Here’s the thing: Chances are, telling a hiring manager that perfectionism is your greatest weakness won’t surprise him or her—and it might come off as sounding like an overly rehearsed cliché. It also doesn’t offer much of a true insight into your work style or personality (especially if half the other candidates are giving the same response). Try a more genuine response (here are some ideas)—and if perfectionism really is your greatest weakness? Use these tips to spin it right.

10. “I’m the top salesperson at the company—and I have two semesters worth of Spanish.”

In an article for the Harvard Business Review, Heidi Grant Halvorson gives an excellent example of a case in which less is more: Instead of stopping after describing your degrees from Harvard, your relevant internships, and your technical expertise—you tack on your two semesters of college-level Spanish. Maybe Spanish is relevant to the job, but even so, according to the “Presenter’s Paradox,” rather than seeing that as a bonus, our minds tend to average out the impressiveness of the listed achievements. Try to keep any string of accomplishments you mention within the same range of impressiveness as others, and either leave out the outliers or wait for a better opportunity to talk about them (when they won’t be stacked against your highest achievements).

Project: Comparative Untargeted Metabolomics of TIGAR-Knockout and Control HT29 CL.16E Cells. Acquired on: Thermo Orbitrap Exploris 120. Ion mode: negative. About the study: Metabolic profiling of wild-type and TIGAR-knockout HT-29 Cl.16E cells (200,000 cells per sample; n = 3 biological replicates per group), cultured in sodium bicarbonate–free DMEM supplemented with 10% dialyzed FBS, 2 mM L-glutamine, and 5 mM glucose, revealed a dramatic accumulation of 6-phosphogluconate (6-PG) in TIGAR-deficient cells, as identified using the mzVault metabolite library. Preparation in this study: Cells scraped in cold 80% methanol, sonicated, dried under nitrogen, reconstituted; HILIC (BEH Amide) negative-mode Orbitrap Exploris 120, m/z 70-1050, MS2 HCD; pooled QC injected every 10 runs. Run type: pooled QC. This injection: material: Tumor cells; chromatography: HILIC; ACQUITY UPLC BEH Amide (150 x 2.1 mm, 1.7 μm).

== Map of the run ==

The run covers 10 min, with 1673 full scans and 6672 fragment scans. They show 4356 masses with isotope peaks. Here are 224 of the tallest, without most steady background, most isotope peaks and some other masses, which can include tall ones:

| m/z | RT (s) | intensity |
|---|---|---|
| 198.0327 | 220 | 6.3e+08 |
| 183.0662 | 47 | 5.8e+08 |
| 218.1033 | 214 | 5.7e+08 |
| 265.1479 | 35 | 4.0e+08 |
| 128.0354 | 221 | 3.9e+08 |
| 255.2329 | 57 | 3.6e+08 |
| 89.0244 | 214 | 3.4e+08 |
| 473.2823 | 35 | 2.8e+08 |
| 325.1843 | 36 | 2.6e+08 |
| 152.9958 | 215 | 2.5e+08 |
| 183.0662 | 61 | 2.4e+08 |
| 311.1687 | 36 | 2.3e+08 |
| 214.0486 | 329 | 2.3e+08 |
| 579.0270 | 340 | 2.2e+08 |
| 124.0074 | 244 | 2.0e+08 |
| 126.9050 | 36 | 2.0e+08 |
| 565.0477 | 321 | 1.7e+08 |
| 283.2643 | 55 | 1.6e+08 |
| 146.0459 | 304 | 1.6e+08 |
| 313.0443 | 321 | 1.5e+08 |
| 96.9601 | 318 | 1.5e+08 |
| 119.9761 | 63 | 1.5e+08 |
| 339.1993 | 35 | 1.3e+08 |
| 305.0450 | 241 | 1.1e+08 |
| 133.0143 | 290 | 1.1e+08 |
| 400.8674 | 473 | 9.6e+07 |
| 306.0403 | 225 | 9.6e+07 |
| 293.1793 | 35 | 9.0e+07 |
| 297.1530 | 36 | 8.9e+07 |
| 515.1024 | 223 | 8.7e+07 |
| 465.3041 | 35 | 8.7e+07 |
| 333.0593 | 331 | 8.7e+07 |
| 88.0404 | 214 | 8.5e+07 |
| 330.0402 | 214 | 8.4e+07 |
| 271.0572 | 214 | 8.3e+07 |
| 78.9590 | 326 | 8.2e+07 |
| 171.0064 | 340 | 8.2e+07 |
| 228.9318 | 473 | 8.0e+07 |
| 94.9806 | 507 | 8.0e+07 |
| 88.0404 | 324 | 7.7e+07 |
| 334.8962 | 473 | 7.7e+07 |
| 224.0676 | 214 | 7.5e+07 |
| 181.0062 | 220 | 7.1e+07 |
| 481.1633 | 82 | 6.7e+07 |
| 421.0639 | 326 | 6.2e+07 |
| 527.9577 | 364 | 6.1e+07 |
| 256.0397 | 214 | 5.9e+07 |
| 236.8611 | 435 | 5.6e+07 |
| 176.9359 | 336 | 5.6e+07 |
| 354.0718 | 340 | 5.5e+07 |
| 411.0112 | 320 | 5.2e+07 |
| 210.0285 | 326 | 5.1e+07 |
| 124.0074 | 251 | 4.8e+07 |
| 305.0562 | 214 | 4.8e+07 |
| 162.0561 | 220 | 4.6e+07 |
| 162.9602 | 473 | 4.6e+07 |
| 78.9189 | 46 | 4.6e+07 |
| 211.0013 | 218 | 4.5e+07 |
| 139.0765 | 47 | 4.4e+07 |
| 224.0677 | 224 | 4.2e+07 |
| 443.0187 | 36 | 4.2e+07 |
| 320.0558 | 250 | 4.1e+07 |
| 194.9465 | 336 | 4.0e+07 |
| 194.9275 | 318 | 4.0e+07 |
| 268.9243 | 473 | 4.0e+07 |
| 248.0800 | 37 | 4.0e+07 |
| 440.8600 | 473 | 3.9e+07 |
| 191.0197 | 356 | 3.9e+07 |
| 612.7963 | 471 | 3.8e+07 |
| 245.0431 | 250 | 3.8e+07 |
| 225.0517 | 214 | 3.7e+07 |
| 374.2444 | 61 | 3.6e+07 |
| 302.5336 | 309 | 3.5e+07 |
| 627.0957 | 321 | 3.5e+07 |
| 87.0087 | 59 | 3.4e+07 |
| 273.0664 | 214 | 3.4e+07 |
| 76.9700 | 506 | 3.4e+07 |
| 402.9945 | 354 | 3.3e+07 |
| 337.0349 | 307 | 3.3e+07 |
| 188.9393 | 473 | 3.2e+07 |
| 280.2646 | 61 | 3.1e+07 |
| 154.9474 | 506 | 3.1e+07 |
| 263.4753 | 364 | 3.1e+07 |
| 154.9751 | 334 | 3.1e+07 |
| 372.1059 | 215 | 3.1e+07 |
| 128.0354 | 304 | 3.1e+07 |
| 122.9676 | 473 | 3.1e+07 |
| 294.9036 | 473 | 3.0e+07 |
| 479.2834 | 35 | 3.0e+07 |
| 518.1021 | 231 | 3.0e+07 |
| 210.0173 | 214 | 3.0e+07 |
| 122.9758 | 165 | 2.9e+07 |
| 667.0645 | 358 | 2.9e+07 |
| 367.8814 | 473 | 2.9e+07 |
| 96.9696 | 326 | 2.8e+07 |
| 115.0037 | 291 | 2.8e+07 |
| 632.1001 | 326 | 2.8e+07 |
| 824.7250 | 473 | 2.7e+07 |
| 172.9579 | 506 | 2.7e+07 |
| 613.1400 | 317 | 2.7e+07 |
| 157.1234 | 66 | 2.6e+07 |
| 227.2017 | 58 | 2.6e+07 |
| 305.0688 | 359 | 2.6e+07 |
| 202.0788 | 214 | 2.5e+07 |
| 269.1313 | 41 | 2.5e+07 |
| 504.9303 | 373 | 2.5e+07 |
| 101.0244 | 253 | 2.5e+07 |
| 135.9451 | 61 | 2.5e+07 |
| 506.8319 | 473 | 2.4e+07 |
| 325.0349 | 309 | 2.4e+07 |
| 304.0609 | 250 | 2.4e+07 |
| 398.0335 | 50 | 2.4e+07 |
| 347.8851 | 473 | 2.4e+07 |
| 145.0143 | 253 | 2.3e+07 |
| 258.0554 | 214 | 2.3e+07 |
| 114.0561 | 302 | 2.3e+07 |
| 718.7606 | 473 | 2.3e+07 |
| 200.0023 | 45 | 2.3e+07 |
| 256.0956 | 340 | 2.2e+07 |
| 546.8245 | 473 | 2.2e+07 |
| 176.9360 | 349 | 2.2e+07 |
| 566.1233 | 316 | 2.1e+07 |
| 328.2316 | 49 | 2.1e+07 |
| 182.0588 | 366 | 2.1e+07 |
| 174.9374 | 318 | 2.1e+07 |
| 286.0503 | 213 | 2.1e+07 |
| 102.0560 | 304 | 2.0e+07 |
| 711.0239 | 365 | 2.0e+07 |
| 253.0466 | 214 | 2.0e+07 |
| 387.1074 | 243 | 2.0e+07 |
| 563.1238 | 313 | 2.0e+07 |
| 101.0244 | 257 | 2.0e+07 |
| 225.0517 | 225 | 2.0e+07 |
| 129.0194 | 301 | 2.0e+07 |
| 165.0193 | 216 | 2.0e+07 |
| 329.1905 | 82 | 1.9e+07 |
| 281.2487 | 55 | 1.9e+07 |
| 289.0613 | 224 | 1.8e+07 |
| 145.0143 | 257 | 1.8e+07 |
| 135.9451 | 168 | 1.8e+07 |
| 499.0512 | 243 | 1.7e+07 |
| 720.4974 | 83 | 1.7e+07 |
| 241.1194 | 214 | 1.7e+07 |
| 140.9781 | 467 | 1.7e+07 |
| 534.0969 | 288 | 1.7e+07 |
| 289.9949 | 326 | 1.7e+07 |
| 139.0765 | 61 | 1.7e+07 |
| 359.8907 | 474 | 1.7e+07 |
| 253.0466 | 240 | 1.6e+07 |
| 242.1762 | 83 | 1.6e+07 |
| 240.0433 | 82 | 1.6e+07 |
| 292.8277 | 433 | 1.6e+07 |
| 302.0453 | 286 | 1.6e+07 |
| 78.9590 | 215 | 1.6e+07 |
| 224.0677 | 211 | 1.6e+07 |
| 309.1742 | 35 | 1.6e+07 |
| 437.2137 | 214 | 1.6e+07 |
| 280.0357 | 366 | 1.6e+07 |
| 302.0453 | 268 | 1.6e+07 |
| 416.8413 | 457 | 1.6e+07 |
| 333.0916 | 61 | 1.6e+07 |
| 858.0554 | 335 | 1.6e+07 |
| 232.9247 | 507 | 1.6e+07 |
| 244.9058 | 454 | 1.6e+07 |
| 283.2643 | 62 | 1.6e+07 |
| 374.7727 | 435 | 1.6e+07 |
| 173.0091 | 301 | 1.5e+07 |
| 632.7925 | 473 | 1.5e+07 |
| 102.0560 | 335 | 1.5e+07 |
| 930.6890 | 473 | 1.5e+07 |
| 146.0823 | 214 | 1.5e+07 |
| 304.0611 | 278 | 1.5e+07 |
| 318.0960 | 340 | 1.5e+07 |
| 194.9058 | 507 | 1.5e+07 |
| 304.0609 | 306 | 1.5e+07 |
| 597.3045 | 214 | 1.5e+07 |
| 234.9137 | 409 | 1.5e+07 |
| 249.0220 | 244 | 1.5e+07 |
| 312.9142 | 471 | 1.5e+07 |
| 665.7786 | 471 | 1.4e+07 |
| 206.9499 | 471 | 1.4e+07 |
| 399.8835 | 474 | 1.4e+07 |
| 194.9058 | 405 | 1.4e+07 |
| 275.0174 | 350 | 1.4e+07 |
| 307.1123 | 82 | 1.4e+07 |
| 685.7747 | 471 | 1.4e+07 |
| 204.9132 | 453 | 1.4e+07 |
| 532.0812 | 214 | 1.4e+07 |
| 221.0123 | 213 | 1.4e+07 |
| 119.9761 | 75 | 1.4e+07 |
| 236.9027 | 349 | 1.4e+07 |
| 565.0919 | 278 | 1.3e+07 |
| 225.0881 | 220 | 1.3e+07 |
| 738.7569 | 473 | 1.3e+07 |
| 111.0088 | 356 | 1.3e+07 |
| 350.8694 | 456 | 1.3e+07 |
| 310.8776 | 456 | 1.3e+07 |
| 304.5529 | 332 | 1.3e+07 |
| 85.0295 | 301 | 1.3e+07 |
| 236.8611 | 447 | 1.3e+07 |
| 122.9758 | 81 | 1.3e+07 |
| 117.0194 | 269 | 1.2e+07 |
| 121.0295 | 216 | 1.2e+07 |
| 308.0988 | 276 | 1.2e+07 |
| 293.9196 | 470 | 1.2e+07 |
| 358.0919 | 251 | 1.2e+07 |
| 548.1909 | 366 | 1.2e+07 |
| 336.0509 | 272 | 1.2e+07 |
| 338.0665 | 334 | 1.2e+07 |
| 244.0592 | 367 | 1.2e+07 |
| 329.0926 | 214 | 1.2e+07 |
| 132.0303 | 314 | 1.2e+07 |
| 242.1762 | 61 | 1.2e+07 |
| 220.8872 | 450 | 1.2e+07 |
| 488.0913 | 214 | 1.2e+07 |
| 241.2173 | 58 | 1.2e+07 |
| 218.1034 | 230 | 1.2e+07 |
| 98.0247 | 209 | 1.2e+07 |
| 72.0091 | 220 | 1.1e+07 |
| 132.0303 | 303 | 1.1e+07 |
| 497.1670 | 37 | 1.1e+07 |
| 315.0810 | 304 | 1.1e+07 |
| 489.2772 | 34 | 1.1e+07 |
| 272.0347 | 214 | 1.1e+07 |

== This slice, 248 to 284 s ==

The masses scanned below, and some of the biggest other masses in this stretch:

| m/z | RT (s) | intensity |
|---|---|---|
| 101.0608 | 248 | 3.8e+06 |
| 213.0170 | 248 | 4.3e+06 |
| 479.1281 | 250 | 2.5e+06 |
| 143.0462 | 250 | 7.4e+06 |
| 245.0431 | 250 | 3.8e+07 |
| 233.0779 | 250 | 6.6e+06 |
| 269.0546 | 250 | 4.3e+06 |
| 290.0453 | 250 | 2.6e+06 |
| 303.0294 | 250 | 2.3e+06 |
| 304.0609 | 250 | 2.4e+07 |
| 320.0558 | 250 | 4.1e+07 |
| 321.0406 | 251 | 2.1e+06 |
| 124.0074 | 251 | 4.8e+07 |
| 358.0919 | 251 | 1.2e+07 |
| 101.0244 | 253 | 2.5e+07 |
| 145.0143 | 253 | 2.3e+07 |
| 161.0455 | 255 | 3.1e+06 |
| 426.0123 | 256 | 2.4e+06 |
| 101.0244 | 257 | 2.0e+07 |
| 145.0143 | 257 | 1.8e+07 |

11. “I think outside the box.”

Resume buzzwords make hiring managers’ eyes glaze over, and similarly, using clichés in an interview won’t get you very far. Skip these overused business phrases, and describe your skills and abilities using stories about things you’ve actually done.

12. “I, like, increased our social following, like, 25%…”

Filler words like “like” and “um” can make you look like you lack confidence—or worse, the ability to communicate clearly on the job. Try these tips to erase “like” from your vocabulary for good.

13. “On my third goose-hunting trip to Canada…”

Stories are a great way to connect with the interviewer—they’re more memorable than facts, help you build rapport, and can help you to quite literally share an experience with your interviewer. But, as highlighted in this SlideShare (see Mistake #4), you need to tie that story back into what the company’s needs are, your interviewer’s experience, or, more specifically, to the position he or she is trying to fill, or you risk being forgotten (or looking a bit strange).